The back after Faire, showing my new silver fox tail <3 You can see where I altered the center of the back

Also after faire, I just love this pic <3

I had to make some minor variations to the bodice to make it fit properly. I have very odd proportions: big in the chest but relatively small in the waist, then huge in the hips. Therefore, in order to get a bodice that will fit my chest, I had to make it a size that’s too big in the waist. In the end, I probably could have just made a smaller size since it laces up, but I made the smallest size this pattern was for which was 12.

When I was all done with the bodice, I had to take in the back so it was more form-fitting, fold in the shoulders since they looked odd and weren’t comfortable, and I added a strip of elastic to the back at the base of my neck to keep the shoulders up. For the back, I turned the bodice inside-out, pinned straight up the center of the back, and took in about an inch off each side (for a total of 2 inches taken out). I sewed straight up the back from the inside, then laid the big flap down so that what had previously been the center of the bodice was laying right on top of the seam and was even on both sides. After that, I just sewed straight up the sides to keep them flat. It also gave a bit of decoration to the back. For the shoulders, I just turned them in a little since the tips were scratching at my neck and were uncomfortable. I just sewed over the edge stitching I had done before, caught the turned-under fabric beneath it, and at the same time sewed the elastic strap in place. And voilà: completed bodice that looks great and fits perfectly!

I needed to add eyelets to lace up the bodice but since there would be a lot of strain on them from being laced up, I didn’t want to cut holes in the fabric like I had for my corset tote so I therefore needed an awl. JoAnn’s is kind of far away and the cheapest they had them for was about $5, which was more than I wanted to spend. So I went to the 99 cent store right by my house and bought an ice pick, then sharpened it with a metal file. I used my little stabby to poke holes in the fabric, then used a chop stick to stretch them out, and it worked wonderfully while only cutting a couple threads in the fabric!

Now for the skirt tutorial!


  • Fabric that is long enough to go around your waist at least one and a half times and is 2 inches longer than the length you want your final skirt to be (mine was 60″x30″)
  • Elastic long enough to fit around your waist
  • “The basics” Sewing machine, thread, scissors, pins, etc.
  • One big safety pin or something else to thread your elastic through with

First, take your fabric and hem the bottom (one of the longer edges). You can pin it and then sew or just fold and sew as you go. Then hem up the shorter sides the same way. Next, take your elastic and fold a bit of fabric over it, enough that you can sew the fabric without catching the elastic. Once again, you can pin everything and then sew or you can just use your elastic as a guide.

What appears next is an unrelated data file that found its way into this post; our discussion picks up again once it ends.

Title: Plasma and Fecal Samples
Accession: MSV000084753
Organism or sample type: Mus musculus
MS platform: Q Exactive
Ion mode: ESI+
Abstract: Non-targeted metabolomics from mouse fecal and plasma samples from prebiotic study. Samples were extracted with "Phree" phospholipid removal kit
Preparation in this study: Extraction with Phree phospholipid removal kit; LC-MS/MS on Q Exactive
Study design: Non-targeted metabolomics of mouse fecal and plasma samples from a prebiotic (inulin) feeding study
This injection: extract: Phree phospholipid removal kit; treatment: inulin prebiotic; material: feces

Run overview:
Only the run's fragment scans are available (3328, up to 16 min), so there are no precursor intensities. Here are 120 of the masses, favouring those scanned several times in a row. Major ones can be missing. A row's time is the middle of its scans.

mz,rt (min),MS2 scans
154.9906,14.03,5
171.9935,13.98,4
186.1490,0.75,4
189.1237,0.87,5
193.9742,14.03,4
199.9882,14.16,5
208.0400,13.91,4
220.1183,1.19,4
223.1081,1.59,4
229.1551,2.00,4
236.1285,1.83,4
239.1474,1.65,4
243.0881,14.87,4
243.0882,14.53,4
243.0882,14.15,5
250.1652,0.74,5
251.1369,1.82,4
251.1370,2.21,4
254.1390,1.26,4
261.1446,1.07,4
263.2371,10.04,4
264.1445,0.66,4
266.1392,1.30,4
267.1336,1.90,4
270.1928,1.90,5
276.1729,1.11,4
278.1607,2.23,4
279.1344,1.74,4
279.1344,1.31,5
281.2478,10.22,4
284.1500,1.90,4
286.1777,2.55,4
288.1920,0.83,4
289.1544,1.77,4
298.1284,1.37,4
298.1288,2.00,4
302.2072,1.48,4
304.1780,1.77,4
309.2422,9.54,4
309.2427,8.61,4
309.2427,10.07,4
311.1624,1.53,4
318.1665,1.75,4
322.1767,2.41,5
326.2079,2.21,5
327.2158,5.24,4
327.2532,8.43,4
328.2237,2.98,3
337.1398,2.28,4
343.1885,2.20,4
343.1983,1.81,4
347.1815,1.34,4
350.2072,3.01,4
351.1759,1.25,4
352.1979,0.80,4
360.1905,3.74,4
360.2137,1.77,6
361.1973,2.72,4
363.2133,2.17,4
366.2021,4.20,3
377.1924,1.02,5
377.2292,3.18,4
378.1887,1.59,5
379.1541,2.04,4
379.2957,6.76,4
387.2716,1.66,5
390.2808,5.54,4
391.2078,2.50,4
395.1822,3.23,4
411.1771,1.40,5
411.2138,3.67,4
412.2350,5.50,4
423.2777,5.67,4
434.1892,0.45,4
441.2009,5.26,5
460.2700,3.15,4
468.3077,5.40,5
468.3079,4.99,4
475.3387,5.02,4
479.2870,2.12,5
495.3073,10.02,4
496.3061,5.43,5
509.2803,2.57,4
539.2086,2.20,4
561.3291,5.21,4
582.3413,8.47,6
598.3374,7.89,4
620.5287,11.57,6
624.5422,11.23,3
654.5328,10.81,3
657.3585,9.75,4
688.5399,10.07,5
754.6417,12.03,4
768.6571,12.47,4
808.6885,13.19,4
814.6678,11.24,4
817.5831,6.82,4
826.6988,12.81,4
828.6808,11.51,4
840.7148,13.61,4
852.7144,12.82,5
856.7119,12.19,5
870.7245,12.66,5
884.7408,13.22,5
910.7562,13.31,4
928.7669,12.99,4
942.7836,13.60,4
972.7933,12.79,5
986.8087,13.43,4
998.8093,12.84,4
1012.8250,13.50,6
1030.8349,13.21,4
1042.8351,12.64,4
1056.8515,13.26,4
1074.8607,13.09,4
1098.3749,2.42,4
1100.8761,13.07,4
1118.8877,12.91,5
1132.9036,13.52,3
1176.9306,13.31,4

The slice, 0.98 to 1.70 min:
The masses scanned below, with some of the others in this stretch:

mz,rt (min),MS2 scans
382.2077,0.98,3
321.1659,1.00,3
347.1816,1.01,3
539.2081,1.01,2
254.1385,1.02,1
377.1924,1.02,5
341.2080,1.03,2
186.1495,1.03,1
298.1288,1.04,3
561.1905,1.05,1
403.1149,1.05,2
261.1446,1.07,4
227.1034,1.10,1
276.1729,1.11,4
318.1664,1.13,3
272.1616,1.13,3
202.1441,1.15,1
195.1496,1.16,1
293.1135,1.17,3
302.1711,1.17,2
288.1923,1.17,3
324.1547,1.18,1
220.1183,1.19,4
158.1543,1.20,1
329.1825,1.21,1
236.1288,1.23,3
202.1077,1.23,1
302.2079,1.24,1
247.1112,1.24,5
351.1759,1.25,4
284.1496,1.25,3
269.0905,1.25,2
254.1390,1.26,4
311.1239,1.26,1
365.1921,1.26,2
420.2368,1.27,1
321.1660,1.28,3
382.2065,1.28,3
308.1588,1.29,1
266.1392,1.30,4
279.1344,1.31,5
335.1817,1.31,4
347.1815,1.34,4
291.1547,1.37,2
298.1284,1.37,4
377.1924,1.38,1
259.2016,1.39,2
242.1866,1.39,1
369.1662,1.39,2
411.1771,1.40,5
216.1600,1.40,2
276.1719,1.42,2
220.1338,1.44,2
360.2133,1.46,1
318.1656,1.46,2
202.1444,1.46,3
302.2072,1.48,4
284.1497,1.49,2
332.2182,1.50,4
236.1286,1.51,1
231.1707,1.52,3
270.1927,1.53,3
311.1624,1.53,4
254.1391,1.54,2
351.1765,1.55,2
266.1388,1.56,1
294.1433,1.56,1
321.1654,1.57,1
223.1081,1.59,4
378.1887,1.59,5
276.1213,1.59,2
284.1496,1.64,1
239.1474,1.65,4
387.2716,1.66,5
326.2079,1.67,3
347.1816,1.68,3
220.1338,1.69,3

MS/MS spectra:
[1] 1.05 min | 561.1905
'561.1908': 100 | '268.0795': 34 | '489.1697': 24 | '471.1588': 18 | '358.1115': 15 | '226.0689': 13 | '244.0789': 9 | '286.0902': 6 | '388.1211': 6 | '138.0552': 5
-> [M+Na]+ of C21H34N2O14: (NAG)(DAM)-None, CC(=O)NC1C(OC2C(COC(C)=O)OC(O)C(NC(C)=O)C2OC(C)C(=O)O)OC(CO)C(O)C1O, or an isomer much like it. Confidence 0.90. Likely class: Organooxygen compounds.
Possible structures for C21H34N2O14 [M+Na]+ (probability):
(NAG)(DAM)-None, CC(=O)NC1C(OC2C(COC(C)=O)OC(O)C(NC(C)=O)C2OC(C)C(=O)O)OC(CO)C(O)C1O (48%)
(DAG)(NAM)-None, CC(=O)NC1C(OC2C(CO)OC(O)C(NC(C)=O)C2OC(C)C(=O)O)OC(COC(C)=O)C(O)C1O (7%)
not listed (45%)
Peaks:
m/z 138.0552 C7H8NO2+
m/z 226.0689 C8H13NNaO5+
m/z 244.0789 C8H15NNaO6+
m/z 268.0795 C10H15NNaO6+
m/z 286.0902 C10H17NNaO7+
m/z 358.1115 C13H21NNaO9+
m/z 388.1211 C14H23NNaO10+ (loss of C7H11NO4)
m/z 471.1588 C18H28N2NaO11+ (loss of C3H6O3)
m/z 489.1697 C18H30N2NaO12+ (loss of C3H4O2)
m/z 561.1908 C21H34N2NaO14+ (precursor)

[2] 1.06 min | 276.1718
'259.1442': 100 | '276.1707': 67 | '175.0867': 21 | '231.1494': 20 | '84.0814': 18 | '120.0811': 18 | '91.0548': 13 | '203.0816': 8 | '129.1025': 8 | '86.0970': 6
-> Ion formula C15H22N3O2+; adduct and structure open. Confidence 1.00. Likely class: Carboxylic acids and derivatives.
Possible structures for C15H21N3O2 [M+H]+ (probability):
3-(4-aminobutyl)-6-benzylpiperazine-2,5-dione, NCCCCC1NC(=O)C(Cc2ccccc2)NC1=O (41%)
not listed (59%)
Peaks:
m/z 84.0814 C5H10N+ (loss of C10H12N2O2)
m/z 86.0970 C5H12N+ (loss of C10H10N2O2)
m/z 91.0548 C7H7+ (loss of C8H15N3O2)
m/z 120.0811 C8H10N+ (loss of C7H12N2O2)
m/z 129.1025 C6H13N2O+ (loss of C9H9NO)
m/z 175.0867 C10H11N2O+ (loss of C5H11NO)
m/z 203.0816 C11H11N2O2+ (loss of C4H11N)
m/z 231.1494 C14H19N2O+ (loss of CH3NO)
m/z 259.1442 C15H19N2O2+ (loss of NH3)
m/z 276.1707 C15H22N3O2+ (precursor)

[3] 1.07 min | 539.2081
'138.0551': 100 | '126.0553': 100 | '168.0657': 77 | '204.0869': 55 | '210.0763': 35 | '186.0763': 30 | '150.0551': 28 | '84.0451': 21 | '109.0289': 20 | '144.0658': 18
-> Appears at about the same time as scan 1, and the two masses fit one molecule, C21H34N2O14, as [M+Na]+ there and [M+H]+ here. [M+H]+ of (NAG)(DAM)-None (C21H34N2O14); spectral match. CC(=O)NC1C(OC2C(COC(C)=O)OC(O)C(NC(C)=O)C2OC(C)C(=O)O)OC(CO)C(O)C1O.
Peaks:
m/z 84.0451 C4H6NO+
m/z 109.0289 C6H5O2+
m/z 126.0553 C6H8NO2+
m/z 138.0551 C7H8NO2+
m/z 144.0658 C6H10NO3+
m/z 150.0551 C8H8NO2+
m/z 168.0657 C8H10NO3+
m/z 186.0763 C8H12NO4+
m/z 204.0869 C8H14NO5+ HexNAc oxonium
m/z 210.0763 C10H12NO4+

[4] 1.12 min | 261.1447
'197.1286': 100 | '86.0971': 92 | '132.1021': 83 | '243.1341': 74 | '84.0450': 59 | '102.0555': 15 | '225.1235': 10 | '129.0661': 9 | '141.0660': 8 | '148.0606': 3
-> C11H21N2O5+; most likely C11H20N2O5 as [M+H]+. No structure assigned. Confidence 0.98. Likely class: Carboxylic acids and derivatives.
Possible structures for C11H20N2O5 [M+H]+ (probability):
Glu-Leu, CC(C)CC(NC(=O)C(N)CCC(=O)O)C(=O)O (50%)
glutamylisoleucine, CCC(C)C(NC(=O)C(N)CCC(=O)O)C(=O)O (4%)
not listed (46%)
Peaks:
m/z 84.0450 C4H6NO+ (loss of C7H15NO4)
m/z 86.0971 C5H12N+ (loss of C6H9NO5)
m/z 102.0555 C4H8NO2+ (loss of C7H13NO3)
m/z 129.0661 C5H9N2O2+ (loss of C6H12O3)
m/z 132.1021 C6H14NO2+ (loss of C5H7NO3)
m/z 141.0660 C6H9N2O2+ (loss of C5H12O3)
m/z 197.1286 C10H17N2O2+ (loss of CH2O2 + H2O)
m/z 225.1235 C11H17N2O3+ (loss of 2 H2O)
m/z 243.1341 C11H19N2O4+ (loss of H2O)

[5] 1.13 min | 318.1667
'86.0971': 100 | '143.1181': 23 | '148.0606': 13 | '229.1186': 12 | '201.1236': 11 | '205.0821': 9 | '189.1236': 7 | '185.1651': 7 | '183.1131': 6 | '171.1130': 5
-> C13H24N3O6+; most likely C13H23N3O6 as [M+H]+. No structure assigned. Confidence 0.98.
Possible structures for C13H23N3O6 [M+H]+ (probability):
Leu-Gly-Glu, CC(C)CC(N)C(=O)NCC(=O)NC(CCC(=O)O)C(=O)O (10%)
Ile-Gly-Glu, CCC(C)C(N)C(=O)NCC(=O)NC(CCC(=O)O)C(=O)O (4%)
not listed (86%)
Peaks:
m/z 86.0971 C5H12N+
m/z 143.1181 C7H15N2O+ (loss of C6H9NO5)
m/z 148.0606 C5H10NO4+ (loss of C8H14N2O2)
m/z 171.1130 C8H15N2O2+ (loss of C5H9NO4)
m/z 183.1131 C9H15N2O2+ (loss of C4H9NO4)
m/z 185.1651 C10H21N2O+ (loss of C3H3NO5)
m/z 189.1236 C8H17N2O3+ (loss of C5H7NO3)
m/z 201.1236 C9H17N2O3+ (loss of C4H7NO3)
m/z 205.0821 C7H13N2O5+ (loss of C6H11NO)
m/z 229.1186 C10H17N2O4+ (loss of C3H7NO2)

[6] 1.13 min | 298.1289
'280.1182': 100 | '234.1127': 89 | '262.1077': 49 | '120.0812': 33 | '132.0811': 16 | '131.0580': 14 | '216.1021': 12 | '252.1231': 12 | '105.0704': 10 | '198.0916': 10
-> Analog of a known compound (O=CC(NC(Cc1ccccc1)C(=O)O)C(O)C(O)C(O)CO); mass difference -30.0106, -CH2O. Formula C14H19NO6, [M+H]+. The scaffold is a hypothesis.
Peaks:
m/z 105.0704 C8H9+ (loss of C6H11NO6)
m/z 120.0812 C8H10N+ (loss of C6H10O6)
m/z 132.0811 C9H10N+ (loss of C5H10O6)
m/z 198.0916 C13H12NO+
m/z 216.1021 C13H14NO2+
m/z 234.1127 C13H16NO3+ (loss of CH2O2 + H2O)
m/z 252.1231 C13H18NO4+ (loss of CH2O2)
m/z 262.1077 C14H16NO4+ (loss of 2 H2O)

When you’re done sewing your tunnel, take your elastic and attach the big safety pin to it (make sure you pin it in a way that the elastic won’t break off of it) and start threading it through. When the non-safety-pinned end of your elastic reaches about to the entrance of the tunnel, pin the end to your fabric so it won’t just keep sliding through! Continue threading your elastic through; as you reach the end it will get a lot harder, just hold the end of your elastic that’s inside the tunnel and scrunch the fabric up against the beginning hole.

When you’re done threading your elastic all the way through, sew the two ends of your elastic together (make sure the elastic lays flat and isn’t twisted at all inside the tunnel). I used a zig-zag stitch on my sewing machine but you could use a couple lines of straight stitches to secure it. After your elastic is sewn into a circle, scrunch the fabric around a bit so you have a nice, pretty piece of elastic in the front (just in case it shows) instead of the sewn bit. Wear your new overskirt and bodice with a nice underdress or similar clothes and you’re ready to party like it’s 1499!

Corset-Laced Tote Tutorial

25 Oct

My final item for the reddit craftit swap: The corset-laced tote! Throughout the project it gained the nickname “That Goddamn Tote”; multiple times I wanted to just give up and burn the stupid thing because it wasn’t turning out how I’d hoped. I’m so glad I stuck with it, though; when I’ve forgotten how much of a pain it was to make and I’m crazy enough to start another one I’m totally making one for myself :-D May I present to you, That Goddamn Tote!

Ta da!

You will need

  • Sewing machine
  • Thread
  • Eyelets and tools necessary to set them
  • Scissors, preferably small, sharp, pointed scissors to help with putting the eyelets on
  • Seam ripper, also for putting the eyelets on
  • Pins
  • Lace
  • Ribbon
  • Fabric
    • Outer fabric, I chose black denim
    • Lining fabric, I chose a simple black fabric
    • Outer accent fabric, I chose natural muslin
    • Fabric strap or webbing, I chose webbing